Grafton Daily Examiner

Coastal emus left to die in agony

IN the past two weeks two coastal emus have been hit by cars in the Tucabia region and left for dead.

But the birds didn't die. Both lay on the side of the road with broken legs, one possibly for days, until they were found by passing motorists and then eventually put down.

National Parks and Wildlife Service (NPWS) ranger Gina Hart said the drivers who hit them should have stopped to check if the animals were still alive, and then called WIRES (animal rescue).

“I think people think they will get in trouble if they report that they have hit an emu,” Ms Hart said.

“But they won't get in trouble for hitting them, it's leaving them that's the problem.”

One bird was found on the Wooli Road between Tucabia and Pillar Valley and the other on Firth Heinz Road.

“The one near Tucabia had quite an old break on its leg indicating the animal had been incapacitated for quite some time,” Ms Hart said.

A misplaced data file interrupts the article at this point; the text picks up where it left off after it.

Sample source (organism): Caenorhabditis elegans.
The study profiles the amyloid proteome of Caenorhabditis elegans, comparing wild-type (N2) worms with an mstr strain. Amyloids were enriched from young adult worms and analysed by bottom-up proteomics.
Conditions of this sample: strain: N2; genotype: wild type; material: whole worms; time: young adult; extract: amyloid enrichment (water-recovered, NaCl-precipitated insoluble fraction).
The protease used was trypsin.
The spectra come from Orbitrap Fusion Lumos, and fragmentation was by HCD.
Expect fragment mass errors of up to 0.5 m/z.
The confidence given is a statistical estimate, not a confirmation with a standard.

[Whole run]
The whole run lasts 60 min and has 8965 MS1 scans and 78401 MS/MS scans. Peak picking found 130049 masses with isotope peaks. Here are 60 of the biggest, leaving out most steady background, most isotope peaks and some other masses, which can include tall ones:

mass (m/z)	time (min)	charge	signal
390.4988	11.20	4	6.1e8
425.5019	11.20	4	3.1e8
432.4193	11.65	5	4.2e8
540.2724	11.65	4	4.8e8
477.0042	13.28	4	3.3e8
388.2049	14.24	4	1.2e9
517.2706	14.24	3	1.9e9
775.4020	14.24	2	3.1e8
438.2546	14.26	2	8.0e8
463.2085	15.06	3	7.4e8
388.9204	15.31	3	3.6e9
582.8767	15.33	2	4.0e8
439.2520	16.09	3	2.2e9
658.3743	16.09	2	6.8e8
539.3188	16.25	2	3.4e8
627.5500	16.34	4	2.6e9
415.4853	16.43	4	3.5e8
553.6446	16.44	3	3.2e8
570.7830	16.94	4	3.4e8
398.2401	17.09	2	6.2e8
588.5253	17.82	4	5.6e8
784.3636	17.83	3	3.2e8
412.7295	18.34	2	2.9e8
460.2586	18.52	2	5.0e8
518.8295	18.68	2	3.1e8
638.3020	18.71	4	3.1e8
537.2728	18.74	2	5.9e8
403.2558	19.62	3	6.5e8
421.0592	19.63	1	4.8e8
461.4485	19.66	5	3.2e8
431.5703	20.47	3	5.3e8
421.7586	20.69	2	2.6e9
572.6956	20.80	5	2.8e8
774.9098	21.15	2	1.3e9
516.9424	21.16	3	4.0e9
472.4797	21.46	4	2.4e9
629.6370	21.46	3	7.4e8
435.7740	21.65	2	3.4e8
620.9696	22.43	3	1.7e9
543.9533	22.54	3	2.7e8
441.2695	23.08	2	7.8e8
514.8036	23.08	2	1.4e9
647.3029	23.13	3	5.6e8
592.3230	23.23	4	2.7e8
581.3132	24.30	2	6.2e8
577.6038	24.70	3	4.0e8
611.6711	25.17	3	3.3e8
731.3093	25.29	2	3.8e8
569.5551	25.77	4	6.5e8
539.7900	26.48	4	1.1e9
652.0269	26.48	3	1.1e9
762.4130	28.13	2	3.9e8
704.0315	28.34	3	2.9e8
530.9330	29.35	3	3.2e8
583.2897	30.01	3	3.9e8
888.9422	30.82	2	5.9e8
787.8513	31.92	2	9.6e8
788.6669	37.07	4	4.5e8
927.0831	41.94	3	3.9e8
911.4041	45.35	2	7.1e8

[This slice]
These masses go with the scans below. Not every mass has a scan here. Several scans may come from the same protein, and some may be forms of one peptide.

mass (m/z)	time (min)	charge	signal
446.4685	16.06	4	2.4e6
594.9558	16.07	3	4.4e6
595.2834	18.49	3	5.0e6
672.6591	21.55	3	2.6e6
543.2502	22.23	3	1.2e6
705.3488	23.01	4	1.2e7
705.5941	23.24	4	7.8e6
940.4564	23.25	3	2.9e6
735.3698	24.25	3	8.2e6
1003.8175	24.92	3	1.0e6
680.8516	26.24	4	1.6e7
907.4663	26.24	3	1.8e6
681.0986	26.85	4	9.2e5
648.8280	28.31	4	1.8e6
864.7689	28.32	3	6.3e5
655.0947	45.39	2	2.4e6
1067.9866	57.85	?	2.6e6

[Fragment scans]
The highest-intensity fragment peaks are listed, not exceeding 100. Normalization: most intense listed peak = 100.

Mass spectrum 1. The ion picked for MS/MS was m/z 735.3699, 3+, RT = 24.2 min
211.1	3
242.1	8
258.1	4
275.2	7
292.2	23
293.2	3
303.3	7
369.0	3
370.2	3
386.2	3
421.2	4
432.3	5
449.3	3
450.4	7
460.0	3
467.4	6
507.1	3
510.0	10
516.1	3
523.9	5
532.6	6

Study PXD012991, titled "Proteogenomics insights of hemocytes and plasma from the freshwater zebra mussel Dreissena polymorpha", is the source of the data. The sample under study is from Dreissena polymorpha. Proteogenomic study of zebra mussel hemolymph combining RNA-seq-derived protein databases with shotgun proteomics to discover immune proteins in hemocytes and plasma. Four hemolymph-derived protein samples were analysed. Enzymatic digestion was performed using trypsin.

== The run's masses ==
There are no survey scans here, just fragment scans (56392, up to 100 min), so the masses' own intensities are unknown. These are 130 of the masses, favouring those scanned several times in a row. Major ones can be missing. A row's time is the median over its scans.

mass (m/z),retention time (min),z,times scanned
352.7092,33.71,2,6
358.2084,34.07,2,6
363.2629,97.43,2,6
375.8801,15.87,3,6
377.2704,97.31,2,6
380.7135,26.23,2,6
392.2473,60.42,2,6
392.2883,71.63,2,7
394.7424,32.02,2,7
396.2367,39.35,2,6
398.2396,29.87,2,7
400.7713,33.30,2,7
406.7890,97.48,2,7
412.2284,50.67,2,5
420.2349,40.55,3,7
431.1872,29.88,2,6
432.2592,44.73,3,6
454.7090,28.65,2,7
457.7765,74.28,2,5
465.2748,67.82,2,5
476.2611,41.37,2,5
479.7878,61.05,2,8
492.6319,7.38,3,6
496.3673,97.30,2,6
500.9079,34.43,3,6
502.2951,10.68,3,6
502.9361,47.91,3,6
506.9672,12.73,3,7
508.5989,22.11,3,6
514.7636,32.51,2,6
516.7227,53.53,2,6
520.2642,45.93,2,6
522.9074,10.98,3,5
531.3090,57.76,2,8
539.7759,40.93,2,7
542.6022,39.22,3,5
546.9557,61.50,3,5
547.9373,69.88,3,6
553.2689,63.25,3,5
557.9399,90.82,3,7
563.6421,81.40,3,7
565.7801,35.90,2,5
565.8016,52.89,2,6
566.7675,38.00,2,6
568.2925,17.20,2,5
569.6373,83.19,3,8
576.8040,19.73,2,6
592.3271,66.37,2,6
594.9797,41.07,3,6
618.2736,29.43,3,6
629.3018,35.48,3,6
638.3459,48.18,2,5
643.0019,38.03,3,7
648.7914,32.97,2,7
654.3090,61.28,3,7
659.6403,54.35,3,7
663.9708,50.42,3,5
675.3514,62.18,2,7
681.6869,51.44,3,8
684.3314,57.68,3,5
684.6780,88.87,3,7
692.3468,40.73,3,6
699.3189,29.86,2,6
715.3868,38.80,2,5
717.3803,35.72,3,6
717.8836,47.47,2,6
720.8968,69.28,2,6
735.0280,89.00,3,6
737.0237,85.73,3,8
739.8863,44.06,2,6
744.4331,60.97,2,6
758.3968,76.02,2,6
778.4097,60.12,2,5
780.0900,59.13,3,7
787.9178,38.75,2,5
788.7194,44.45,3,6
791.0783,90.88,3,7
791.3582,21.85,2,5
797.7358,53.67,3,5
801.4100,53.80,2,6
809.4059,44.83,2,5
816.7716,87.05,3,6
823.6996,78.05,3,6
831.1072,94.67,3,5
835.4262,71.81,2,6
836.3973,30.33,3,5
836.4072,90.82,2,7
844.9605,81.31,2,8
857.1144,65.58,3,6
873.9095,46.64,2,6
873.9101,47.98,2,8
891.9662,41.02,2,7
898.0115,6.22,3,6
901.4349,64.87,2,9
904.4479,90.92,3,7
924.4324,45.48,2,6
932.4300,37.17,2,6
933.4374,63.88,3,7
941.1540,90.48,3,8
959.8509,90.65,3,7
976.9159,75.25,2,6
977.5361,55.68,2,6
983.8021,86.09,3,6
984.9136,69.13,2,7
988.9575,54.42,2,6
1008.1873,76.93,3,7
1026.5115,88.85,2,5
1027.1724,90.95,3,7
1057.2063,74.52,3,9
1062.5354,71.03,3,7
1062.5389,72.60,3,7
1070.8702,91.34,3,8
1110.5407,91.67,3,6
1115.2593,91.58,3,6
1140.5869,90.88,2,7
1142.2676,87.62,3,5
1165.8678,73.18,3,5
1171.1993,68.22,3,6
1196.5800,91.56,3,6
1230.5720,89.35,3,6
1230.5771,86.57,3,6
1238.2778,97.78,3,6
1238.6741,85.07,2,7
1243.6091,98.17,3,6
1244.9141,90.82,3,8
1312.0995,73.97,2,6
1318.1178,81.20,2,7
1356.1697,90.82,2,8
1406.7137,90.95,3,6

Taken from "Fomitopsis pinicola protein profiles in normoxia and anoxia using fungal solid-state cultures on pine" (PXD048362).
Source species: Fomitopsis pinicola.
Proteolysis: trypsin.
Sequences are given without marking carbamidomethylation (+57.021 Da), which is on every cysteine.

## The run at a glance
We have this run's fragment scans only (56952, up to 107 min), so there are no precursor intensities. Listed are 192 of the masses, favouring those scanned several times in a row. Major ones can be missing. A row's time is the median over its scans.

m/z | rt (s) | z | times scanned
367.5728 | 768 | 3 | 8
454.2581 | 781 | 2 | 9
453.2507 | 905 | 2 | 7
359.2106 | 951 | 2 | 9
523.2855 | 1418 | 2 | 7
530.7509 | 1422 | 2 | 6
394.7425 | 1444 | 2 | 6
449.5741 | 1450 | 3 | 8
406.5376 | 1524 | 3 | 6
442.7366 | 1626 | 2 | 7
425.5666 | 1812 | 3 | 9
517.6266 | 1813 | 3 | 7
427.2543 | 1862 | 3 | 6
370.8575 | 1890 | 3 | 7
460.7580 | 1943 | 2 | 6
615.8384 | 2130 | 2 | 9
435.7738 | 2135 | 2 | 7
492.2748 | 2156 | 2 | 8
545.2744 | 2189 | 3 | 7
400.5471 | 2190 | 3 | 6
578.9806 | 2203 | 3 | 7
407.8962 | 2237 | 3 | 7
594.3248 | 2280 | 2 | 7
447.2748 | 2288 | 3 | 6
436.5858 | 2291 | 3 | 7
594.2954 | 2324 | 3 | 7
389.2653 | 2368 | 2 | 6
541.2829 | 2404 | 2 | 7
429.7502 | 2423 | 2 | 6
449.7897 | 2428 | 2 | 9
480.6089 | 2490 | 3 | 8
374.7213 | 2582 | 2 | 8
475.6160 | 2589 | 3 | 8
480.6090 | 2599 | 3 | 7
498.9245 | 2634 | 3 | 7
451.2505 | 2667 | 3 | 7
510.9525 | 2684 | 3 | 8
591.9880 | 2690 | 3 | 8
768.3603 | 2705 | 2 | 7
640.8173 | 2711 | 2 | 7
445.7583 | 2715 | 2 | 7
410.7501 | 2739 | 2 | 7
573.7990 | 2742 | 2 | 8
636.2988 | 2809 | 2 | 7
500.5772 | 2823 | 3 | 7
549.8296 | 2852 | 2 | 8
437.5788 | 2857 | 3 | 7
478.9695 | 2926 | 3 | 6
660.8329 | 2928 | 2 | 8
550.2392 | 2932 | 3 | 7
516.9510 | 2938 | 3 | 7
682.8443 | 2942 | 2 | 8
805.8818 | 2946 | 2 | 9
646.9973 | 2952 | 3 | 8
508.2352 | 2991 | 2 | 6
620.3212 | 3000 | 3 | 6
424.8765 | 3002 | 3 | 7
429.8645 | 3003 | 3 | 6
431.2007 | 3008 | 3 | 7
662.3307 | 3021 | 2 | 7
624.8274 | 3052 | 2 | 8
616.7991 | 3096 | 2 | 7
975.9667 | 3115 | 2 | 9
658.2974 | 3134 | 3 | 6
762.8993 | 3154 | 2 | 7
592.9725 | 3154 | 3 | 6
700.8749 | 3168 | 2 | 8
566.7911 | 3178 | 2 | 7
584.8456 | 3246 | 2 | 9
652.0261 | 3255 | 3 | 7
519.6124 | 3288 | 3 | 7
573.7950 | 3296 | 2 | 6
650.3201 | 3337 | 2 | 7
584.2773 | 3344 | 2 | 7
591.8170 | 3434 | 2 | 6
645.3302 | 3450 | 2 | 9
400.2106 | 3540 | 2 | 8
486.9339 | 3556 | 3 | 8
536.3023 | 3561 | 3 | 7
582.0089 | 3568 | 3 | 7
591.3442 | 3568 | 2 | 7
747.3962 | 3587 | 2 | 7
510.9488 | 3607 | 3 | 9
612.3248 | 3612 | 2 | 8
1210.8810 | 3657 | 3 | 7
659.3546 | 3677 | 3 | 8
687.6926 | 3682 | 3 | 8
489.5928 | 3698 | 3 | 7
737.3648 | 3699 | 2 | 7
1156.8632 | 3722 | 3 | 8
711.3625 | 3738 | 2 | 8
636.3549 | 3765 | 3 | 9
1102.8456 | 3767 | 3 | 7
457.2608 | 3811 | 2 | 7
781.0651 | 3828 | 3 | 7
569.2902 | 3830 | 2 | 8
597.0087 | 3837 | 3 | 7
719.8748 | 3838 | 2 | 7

“It was basically left to die of thirst.”

Evidence of the recent spate of wildlife killed across the Valley can be seen on roadsides in most rural areas.

Ms Hart said the onset of winter always brought an increase in road kill because people were driving home from work on dusk or at night. As well as slowing down, she urged motorists to check any wildlife they hit for signs of life.

If an animal was still alive, Ms Hart said people should call the WIRES hotline on 6643 4055.

There are around 120 coastal emus in the region.

Two car accident, traffic affected in both directions

Two car accident, traffic affected in both directions

Emergency services are on the scene

Historical home back from brink

premium_icon Historical home back from brink

STORY/GALLERY: What Uloom looks like after three-years in reno rehab

Wildest costumes at Splendour

Wildest costumes at Splendour

Dressing like a brat at a kid's birthday party tends to be the theme

Local Partners